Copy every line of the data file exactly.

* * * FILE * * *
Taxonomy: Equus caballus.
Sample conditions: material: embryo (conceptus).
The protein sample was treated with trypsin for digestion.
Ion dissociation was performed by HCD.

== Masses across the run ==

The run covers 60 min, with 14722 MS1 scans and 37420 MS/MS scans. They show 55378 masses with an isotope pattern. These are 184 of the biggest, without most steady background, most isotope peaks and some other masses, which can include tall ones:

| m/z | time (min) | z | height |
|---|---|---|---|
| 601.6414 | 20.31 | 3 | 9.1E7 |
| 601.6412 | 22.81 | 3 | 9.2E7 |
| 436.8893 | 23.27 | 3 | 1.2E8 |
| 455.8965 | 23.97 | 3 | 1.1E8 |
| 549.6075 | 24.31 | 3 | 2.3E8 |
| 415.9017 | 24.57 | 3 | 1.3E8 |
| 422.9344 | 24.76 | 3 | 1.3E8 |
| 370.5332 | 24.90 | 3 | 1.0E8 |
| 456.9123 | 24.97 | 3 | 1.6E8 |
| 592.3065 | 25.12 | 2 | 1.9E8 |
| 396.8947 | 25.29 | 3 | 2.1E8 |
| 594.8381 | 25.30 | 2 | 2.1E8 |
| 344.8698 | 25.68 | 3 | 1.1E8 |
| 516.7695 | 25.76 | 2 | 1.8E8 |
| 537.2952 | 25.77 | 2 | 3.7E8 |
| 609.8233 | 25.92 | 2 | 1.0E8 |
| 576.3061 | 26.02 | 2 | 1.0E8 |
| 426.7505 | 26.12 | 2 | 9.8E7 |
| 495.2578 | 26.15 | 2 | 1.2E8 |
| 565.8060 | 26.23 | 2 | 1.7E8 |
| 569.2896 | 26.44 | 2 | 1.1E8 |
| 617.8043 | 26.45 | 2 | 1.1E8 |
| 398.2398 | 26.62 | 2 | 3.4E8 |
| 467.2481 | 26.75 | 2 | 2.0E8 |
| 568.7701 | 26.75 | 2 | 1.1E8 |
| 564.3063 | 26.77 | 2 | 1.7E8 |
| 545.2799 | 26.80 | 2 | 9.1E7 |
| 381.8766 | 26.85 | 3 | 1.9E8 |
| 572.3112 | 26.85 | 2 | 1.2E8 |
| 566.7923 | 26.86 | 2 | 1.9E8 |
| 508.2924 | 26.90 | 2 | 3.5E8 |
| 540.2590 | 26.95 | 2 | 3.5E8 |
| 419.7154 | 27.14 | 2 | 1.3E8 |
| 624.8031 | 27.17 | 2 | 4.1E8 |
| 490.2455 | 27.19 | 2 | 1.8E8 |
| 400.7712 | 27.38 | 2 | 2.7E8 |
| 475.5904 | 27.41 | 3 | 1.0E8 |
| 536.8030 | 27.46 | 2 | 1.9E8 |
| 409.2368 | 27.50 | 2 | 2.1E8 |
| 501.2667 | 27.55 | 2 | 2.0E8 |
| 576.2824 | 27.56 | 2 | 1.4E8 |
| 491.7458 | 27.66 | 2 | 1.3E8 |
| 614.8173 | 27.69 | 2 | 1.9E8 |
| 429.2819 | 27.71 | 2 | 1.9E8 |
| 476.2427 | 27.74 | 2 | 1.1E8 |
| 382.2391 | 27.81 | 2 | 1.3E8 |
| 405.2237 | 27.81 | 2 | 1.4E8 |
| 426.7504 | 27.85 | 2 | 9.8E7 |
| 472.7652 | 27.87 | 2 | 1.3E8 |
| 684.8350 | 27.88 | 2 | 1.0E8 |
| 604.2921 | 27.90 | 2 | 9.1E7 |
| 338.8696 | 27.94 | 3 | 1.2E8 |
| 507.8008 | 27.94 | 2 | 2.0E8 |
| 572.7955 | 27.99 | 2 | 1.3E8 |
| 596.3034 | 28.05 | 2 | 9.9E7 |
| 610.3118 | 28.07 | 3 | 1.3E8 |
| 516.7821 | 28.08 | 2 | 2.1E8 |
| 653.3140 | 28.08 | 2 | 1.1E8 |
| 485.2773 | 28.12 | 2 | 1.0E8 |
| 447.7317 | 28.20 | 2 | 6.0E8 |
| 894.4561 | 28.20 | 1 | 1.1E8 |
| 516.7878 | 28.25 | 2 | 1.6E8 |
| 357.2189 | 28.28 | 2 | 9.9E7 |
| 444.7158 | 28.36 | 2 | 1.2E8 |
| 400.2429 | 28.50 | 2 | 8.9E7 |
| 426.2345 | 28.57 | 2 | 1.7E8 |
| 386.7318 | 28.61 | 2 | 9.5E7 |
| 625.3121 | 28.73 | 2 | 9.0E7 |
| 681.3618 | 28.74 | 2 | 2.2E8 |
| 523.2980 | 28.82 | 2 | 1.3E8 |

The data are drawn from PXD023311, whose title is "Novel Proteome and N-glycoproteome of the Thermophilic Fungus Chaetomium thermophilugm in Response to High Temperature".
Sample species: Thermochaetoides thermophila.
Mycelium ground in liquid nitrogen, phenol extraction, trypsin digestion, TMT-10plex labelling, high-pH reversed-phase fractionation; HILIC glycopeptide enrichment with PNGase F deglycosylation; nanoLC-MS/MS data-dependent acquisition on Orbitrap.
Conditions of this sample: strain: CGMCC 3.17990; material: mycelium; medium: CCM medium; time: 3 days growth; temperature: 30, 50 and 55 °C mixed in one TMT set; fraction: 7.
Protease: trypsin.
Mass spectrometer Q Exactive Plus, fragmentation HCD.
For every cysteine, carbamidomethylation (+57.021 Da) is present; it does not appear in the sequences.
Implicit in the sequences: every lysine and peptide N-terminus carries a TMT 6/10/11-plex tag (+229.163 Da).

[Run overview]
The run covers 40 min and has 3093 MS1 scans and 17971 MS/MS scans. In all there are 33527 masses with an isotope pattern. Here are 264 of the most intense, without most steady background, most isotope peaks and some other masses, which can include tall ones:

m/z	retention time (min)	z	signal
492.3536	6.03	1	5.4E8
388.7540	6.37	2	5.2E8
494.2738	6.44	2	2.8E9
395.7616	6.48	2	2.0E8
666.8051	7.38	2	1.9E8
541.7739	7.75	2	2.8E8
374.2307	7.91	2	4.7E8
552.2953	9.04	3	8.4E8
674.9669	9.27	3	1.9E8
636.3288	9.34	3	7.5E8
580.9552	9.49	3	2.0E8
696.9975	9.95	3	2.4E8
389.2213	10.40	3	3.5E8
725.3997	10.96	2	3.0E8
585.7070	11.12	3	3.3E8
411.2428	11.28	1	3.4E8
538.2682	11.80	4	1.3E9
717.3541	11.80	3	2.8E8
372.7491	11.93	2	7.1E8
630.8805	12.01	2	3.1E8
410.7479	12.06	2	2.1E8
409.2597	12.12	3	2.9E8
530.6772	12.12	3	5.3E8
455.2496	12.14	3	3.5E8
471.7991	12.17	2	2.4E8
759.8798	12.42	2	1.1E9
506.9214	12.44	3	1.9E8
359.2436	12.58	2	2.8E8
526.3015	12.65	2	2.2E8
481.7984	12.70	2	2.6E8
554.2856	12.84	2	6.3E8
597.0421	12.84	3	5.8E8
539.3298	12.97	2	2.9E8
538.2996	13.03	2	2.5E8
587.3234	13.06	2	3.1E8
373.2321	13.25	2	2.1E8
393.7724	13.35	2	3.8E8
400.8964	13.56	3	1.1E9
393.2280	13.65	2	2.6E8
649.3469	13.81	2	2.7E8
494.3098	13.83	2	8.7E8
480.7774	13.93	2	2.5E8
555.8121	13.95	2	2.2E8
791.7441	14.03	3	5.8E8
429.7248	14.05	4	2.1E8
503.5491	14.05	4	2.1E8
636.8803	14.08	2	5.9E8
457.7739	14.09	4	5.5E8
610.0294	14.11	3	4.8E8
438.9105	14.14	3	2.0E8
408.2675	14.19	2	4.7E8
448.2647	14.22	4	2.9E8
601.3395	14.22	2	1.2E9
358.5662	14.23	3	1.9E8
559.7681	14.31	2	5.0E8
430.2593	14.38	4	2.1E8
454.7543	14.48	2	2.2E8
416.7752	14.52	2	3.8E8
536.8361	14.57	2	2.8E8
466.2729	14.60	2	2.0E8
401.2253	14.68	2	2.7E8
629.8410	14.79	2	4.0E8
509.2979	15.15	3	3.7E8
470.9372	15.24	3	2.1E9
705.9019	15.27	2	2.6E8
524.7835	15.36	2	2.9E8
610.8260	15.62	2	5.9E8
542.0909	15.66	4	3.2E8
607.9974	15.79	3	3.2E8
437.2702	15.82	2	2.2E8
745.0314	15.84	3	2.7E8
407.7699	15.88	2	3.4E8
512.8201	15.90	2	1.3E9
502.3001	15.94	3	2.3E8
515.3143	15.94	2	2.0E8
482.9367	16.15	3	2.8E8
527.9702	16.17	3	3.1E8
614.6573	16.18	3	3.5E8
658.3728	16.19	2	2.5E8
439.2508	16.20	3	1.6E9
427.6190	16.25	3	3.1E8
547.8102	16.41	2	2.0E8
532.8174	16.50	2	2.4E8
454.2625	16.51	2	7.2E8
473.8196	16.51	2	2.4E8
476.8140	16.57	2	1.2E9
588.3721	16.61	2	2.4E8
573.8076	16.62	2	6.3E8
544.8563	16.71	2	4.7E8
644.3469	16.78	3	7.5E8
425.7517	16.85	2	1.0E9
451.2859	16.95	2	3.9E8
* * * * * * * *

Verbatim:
Taxonomy: Equus caballus.
Sample conditions: material: embryo (conceptus).
The protein sample was treated with trypsin for digestion.
Ion dissociation was performed by HCD.

== Masses across the run ==

The run covers 60 min, with 14722 MS1 scans and 37420 MS/MS scans. They show 55378 masses with an isotope pattern. These are 184 of the biggest, without most steady background, most isotope peaks and some other masses, which can include tall ones:

| m/z | time (min) | z | height |
|---|---|---|---|
| 601.6414 | 20.31 | 3 | 9.1E7 |
| 601.6412 | 22.81 | 3 | 9.2E7 |
| 436.8893 | 23.27 | 3 | 1.2E8 |
| 455.8965 | 23.97 | 3 | 1.1E8 |
| 549.6075 | 24.31 | 3 | 2.3E8 |
| 415.9017 | 24.57 | 3 | 1.3E8 |
| 422.9344 | 24.76 | 3 | 1.3E8 |
| 370.5332 | 24.90 | 3 | 1.0E8 |
| 456.9123 | 24.97 | 3 | 1.6E8 |
| 592.3065 | 25.12 | 2 | 1.9E8 |
| 396.8947 | 25.29 | 3 | 2.1E8 |
| 594.8381 | 25.30 | 2 | 2.1E8 |
| 344.8698 | 25.68 | 3 | 1.1E8 |
| 516.7695 | 25.76 | 2 | 1.8E8 |
| 537.2952 | 25.77 | 2 | 3.7E8 |
| 609.8233 | 25.92 | 2 | 1.0E8 |
| 576.3061 | 26.02 | 2 | 1.0E8 |
| 426.7505 | 26.12 | 2 | 9.8E7 |
| 495.2578 | 26.15 | 2 | 1.2E8 |
| 565.8060 | 26.23 | 2 | 1.7E8 |
| 569.2896 | 26.44 | 2 | 1.1E8 |
| 617.8043 | 26.45 | 2 | 1.1E8 |
| 398.2398 | 26.62 | 2 | 3.4E8 |
| 467.2481 | 26.75 | 2 | 2.0E8 |
| 568.7701 | 26.75 | 2 | 1.1E8 |
| 564.3063 | 26.77 | 2 | 1.7E8 |
| 545.2799 | 26.80 | 2 | 9.1E7 |
| 381.8766 | 26.85 | 3 | 1.9E8 |
| 572.3112 | 26.85 | 2 | 1.2E8 |
| 566.7923 | 26.86 | 2 | 1.9E8 |
| 508.2924 | 26.90 | 2 | 3.5E8 |
| 540.2590 | 26.95 | 2 | 3.5E8 |
| 419.7154 | 27.14 | 2 | 1.3E8 |
| 624.8031 | 27.17 | 2 | 4.1E8 |
| 490.2455 | 27.19 | 2 | 1.8E8 |
| 400.7712 | 27.38 | 2 | 2.7E8 |
| 475.5904 | 27.41 | 3 | 1.0E8 |
| 536.8030 | 27.46 | 2 | 1.9E8 |
| 409.2368 | 27.50 | 2 | 2.1E8 |
| 501.2667 | 27.55 | 2 | 2.0E8 |
| 576.2824 | 27.56 | 2 | 1.4E8 |
| 491.7458 | 27.66 | 2 | 1.3E8 |
| 614.8173 | 27.69 | 2 | 1.9E8 |
| 429.2819 | 27.71 | 2 | 1.9E8 |
| 476.2427 | 27.74 | 2 | 1.1E8 |
| 382.2391 | 27.81 | 2 | 1.3E8 |
| 405.2237 | 27.81 | 2 | 1.4E8 |
| 426.7504 | 27.85 | 2 | 9.8E7 |
| 472.7652 | 27.87 | 2 | 1.3E8 |
| 684.8350 | 27.88 | 2 | 1.0E8 |
| 604.2921 | 27.90 | 2 | 9.1E7 |
| 338.8696 | 27.94 | 3 | 1.2E8 |
| 507.8008 | 27.94 | 2 | 2.0E8 |
| 572.7955 | 27.99 | 2 | 1.3E8 |
| 596.3034 | 28.05 | 2 | 9.9E7 |
| 610.3118 | 28.07 | 3 | 1.3E8 |
| 516.7821 | 28.08 | 2 | 2.1E8 |
| 653.3140 | 28.08 | 2 | 1.1E8 |
| 485.2773 | 28.12 | 2 | 1.0E8 |
| 447.7317 | 28.20 | 2 | 6.0E8 |
| 894.4561 | 28.20 | 1 | 1.1E8 |
| 516.7878 | 28.25 | 2 | 1.6E8 |
| 357.2189 | 28.28 | 2 | 9.9E7 |
| 444.7158 | 28.36 | 2 | 1.2E8 |
| 400.2429 | 28.50 | 2 | 8.9E7 |
| 426.2345 | 28.57 | 2 | 1.7E8 |
| 386.7318 | 28.61 | 2 | 9.5E7 |
| 625.3121 | 28.73 | 2 | 9.0E7 |
| 681.3618 | 28.74 | 2 | 2.2E8 |
| 523.2980 | 28.82 | 2 | 1.3E8 |

The data are drawn from PXD023311, whose title is "Novel Proteome and N-glycoproteome of the Thermophilic Fungus Chaetomium thermophilugm in Response to High Temperature".
Sample species: Thermochaetoides thermophila.
Mycelium ground in liquid nitrogen, phenol extraction, trypsin digestion, TMT-10plex labelling, high-pH reversed-phase fractionation; HILIC glycopeptide enrichment with PNGase F deglycosylation; nanoLC-MS/MS data-dependent acquisition on Orbitrap.
Conditions of this sample: strain: CGMCC 3.17990; material: mycelium; medium: CCM medium; time: 3 days growth; temperature: 30, 50 and 55 °C mixed in one TMT set; fraction: 7.
Protease: trypsin.
Mass spectrometer Q Exactive Plus, fragmentation HCD.
For every cysteine, carbamidomethylation (+57.021 Da) is present; it does not appear in the sequences.
Implicit in the sequences: every lysine and peptide N-terminus carries a TMT 6/10/11-plex tag (+229.163 Da).

[Run overview]
The run covers 40 min and has 3093 MS1 scans and 17971 MS/MS scans. In all there are 33527 masses with an isotope pattern. Here are 264 of the most intense, without most steady background, most isotope peaks and some other masses, which can include tall ones:

m/z	retention time (min)	z	signal
492.3536	6.03	1	5.4E8
388.7540	6.37	2	5.2E8
494.2738	6.44	2	2.8E9
395.7616	6.48	2	2.0E8
666.8051	7.38	2	1.9E8
541.7739	7.75	2	2.8E8
374.2307	7.91	2	4.7E8
552.2953	9.04	3	8.4E8
674.9669	9.27	3	1.9E8
636.3288	9.34	3	7.5E8
580.9552	9.49	3	2.0E8
696.9975	9.95	3	2.4E8
389.2213	10.40	3	3.5E8
725.3997	10.96	2	3.0E8
585.7070	11.12	3	3.3E8
411.2428	11.28	1	3.4E8
538.2682	11.80	4	1.3E9
717.3541	11.80	3	2.8E8
372.7491	11.93	2	7.1E8
630.8805	12.01	2	3.1E8
410.7479	12.06	2	2.1E8
409.2597	12.12	3	2.9E8
530.6772	12.12	3	5.3E8
455.2496	12.14	3	3.5E8
471.7991	12.17	2	2.4E8
759.8798	12.42	2	1.1E9
506.9214	12.44	3	1.9E8
359.2436	12.58	2	2.8E8
526.3015	12.65	2	2.2E8
481.7984	12.70	2	2.6E8
554.2856	12.84	2	6.3E8
597.0421	12.84	3	5.8E8
539.3298	12.97	2	2.9E8
538.2996	13.03	2	2.5E8
587.3234	13.06	2	3.1E8
373.2321	13.25	2	2.1E8
393.7724	13.35	2	3.8E8
400.8964	13.56	3	1.1E9
393.2280	13.65	2	2.6E8
649.3469	13.81	2	2.7E8
494.3098	13.83	2	8.7E8
480.7774	13.93	2	2.5E8
555.8121	13.95	2	2.2E8
791.7441	14.03	3	5.8E8
429.7248	14.05	4	2.1E8
503.5491	14.05	4	2.1E8
636.8803	14.08	2	5.9E8
457.7739	14.09	4	5.5E8
610.0294	14.11	3	4.8E8
438.9105	14.14	3	2.0E8
408.2675	14.19	2	4.7E8
448.2647	14.22	4	2.9E8
601.3395	14.22	2	1.2E9
358.5662	14.23	3	1.9E8
559.7681	14.31	2	5.0E8
430.2593	14.38	4	2.1E8
454.7543	14.48	2	2.2E8
416.7752	14.52	2	3.8E8
536.8361	14.57	2	2.8E8
466.2729	14.60	2	2.0E8
401.2253	14.68	2	2.7E8
629.8410	14.79	2	4.0E8
509.2979	15.15	3	3.7E8
470.9372	15.24	3	2.1E9
705.9019	15.27	2	2.6E8
524.7835	15.36	2	2.9E8
610.8260	15.62	2	5.9E8
542.0909	15.66	4	3.2E8
607.9974	15.79	3	3.2E8
437.2702	15.82	2	2.2E8
745.0314	15.84	3	2.7E8
407.7699	15.88	2	3.4E8
512.8201	15.90	2	1.3E9
502.3001	15.94	3	2.3E8
515.3143	15.94	2	2.0E8
482.9367	16.15	3	2.8E8
527.9702	16.17	3	3.1E8
614.6573	16.18	3	3.5E8
658.3728	16.19	2	2.5E8
439.2508	16.20	3	1.6E9
427.6190	16.25	3	3.1E8
547.8102	16.41	2	2.0E8
532.8174	16.50	2	2.4E8
454.2625	16.51	2	7.2E8
473.8196	16.51	2	2.4E8
476.8140	16.57	2	1.2E9
588.3721	16.61	2	2.4E8
573.8076	16.62	2	6.3E8
544.8563	16.71	2	4.7E8
644.3469	16.78	3	7.5E8
425.7517	16.85	2	1.0E9
451.2859	16.95	2	3.9E8